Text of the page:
‘Three Hands in the Fountain’ is the 9th Falco mystery by Lyndsey Davis featuring the private investigator Marcus Didius Falco in first century Rome.
Falco, along with his wife Helena and their new baby daughter have just returned to Rome from Spain. While they have been away, Falco’s best friend Petronius Longus has been thrown out by his wife for fooling around with another woman, and thrown out of the Vigiles because the woman he was fooling around with was the wife of a gangster. So now Petronius is living in Falco’s old apartment and has also become his new business partner. It doesn’t take too long for the partners to find their first job.
Falco and Petronius are drinking and watching a man clean a blocked fountain. The blockage turns out to be a human hand. And it seems that hands and other body parts have been turning up for years, normally during or shortly after festivals.
The investigation is headed by Julius Frontinus (who we will see more of in future books). There is a rival investigation involving the chief spy Anacrites, so the race is on to beat Anacrites to the truth and to catch a serial killer before the next festival when another woman is likely to be murdered.
It soon becomes clear that the body parts are entering Rome’s aqueduct system from the rivers outside of Rome. Falco spends a lot of time investigating those who live near the source of the aqueducts, looking for someone who regularly travels to Rome for the festivals.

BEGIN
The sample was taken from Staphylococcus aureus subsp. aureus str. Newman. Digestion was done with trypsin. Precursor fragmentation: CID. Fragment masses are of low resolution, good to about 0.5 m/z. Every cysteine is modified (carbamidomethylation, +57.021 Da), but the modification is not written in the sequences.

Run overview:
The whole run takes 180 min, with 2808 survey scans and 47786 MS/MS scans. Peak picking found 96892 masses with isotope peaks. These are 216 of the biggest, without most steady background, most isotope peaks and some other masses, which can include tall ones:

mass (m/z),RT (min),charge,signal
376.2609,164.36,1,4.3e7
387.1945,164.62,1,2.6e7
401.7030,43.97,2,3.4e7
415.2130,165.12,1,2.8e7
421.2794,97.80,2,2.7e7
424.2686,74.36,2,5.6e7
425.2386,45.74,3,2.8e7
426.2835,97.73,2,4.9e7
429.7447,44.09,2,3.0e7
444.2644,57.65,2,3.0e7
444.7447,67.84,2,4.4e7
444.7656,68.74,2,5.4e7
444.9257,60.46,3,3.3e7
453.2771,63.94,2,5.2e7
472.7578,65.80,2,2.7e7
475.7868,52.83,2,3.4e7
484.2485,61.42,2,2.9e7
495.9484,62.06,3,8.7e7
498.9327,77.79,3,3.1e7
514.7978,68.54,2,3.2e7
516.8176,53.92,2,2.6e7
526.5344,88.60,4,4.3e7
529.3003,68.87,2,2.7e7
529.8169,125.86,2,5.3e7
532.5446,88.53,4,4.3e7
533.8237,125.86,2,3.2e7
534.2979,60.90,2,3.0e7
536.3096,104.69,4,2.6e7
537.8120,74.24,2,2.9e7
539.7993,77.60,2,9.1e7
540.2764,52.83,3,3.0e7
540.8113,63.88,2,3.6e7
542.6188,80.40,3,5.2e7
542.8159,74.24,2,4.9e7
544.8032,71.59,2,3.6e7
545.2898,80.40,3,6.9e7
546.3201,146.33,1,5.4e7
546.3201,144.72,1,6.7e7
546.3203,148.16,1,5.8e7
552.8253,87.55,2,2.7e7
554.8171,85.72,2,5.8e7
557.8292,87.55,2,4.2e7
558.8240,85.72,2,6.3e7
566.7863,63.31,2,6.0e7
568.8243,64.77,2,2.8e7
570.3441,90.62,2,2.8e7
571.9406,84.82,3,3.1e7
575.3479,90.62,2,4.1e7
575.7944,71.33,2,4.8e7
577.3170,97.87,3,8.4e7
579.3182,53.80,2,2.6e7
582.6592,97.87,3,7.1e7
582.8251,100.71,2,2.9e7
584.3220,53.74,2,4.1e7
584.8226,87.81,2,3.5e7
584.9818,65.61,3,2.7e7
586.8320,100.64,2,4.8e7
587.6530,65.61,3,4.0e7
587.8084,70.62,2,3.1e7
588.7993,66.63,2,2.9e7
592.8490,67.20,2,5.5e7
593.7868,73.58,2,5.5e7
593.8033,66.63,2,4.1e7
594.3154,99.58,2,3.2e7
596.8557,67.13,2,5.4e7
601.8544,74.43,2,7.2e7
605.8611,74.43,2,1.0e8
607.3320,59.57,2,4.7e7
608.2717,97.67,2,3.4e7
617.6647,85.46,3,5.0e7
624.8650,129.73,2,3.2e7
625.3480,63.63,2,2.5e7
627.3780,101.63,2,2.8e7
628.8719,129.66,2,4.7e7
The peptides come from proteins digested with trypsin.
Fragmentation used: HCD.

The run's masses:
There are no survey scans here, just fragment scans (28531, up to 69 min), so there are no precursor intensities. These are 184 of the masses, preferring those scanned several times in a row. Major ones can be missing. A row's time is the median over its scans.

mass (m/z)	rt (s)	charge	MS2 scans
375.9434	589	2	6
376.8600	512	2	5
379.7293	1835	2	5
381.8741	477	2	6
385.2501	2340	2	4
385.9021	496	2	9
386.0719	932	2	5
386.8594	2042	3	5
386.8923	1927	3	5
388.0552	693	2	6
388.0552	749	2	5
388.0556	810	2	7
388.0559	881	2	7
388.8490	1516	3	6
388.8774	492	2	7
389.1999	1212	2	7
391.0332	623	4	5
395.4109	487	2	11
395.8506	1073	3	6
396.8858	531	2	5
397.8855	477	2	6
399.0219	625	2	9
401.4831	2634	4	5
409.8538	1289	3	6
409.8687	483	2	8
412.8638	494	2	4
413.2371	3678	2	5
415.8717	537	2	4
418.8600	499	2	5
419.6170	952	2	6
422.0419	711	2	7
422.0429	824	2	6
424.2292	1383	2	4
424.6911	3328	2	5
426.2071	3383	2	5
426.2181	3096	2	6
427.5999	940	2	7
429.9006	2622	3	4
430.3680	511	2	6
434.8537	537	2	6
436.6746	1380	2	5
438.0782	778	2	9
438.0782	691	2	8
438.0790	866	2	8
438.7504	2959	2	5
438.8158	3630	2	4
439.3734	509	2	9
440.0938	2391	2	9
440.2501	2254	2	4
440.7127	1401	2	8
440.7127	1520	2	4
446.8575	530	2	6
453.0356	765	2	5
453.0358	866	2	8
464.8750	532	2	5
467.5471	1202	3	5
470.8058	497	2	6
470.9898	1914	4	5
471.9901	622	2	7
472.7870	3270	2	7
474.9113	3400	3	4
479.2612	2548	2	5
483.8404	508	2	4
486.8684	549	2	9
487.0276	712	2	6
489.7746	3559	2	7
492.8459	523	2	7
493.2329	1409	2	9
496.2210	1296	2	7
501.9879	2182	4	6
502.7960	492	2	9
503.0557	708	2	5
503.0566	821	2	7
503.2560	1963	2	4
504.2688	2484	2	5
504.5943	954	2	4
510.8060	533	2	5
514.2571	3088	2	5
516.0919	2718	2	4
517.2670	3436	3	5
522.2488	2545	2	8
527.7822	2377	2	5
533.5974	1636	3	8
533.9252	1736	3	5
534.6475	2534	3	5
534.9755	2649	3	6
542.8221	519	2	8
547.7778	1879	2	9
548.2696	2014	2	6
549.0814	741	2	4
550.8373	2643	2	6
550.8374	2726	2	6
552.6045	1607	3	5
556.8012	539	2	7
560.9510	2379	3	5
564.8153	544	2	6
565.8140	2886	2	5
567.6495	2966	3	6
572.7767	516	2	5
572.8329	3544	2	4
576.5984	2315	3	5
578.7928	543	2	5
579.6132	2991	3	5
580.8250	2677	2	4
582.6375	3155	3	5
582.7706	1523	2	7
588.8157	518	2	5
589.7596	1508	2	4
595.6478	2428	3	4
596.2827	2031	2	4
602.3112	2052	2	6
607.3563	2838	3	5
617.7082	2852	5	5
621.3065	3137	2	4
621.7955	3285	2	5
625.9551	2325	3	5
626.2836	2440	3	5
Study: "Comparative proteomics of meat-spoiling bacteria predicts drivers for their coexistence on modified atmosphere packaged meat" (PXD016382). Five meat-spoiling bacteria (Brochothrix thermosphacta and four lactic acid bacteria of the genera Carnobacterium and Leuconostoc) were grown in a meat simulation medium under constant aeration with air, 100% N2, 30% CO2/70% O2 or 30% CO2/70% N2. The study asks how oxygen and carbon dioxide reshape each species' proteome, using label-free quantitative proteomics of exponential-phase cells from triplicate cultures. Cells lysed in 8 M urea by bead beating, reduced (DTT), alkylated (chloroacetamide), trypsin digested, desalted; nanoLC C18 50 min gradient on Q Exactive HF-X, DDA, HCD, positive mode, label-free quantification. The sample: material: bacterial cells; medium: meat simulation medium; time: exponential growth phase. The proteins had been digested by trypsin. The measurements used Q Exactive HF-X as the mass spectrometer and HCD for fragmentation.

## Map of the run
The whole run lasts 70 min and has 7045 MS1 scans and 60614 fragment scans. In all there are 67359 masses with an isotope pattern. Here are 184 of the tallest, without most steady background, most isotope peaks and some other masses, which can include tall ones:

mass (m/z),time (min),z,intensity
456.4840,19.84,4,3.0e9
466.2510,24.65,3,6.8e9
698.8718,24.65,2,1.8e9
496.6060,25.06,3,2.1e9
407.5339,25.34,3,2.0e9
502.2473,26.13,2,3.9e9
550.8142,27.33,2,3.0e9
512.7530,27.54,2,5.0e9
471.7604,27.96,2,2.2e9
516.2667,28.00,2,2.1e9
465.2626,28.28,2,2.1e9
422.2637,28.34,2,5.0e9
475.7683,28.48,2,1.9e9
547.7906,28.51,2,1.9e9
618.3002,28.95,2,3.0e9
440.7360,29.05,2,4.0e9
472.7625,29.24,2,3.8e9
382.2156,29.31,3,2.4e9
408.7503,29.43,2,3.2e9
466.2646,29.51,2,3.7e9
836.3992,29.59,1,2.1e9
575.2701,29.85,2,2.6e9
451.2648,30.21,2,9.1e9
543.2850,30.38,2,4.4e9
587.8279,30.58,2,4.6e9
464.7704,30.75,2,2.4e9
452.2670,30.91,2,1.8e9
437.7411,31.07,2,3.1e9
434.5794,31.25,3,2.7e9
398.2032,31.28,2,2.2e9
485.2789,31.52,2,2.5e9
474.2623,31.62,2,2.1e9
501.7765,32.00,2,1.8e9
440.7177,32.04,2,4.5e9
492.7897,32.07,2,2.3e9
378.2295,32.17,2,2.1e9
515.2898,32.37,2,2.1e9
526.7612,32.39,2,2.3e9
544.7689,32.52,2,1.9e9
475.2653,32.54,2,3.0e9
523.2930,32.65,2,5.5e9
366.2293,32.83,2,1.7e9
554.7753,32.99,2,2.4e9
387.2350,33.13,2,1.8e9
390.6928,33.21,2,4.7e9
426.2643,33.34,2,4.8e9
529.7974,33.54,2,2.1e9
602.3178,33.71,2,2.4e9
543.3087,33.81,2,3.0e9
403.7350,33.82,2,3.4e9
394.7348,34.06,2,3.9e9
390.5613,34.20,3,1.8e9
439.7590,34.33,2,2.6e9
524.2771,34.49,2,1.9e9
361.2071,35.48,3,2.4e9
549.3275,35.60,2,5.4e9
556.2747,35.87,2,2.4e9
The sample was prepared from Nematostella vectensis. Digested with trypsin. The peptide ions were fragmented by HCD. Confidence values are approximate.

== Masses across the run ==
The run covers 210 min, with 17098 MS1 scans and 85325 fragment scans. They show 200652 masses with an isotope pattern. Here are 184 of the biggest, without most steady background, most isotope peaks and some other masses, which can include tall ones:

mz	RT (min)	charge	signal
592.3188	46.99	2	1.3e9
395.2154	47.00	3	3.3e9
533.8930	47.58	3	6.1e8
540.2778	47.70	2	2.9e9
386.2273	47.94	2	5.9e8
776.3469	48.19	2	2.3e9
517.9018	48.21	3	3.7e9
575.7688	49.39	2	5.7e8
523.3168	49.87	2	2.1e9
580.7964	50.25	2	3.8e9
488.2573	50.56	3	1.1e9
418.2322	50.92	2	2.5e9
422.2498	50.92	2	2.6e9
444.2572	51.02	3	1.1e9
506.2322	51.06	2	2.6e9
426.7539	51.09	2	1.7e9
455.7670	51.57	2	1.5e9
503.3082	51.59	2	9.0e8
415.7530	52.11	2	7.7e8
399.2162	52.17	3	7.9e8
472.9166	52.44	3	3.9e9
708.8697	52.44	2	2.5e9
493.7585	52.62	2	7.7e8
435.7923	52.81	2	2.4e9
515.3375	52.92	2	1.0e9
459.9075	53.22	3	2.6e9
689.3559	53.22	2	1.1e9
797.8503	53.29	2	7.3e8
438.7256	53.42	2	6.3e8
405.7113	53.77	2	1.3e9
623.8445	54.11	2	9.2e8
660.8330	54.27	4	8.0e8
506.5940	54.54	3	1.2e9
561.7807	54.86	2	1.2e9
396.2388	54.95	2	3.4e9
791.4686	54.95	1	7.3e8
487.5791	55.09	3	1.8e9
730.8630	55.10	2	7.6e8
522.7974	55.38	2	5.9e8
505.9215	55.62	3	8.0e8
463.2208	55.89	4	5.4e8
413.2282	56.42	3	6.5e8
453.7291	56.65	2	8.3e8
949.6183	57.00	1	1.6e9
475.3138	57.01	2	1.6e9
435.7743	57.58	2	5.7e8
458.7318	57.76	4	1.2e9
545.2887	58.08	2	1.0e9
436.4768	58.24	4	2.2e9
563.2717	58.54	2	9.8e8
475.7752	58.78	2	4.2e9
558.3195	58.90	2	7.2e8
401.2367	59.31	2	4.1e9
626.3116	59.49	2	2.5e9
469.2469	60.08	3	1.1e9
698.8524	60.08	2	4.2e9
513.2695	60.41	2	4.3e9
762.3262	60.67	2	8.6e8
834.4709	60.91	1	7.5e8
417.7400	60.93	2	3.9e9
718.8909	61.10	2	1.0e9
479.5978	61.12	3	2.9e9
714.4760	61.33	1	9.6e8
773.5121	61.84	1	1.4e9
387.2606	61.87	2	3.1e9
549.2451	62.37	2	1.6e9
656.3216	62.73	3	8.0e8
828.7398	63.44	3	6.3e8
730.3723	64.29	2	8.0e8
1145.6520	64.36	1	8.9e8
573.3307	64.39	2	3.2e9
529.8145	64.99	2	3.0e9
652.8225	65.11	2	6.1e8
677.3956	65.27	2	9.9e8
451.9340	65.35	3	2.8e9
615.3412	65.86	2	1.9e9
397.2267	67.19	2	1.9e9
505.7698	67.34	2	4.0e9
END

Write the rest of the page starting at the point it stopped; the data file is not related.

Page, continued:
It isn’t until a young lady associated with Helena’s family goes missing that Falco finally manages to identify the serial murderer. But, is he too late to save the latest victim?
This story showed a much more mature and sensible Falco. Maybe fatherhood has mellowed him. I enjoyed seeing the usual crowd in this book and I particularly liked the role of Petronius Longus in this one. I’m not sure if I like the new, sensible, subdued Falco. Maybe he’ll be back to his old carefree self in the next book – ‘Two for the Lions’.
There was a lot of information in this book about the working of the Roman Aqueduct system, most of which was fascinating.
Book Published 1997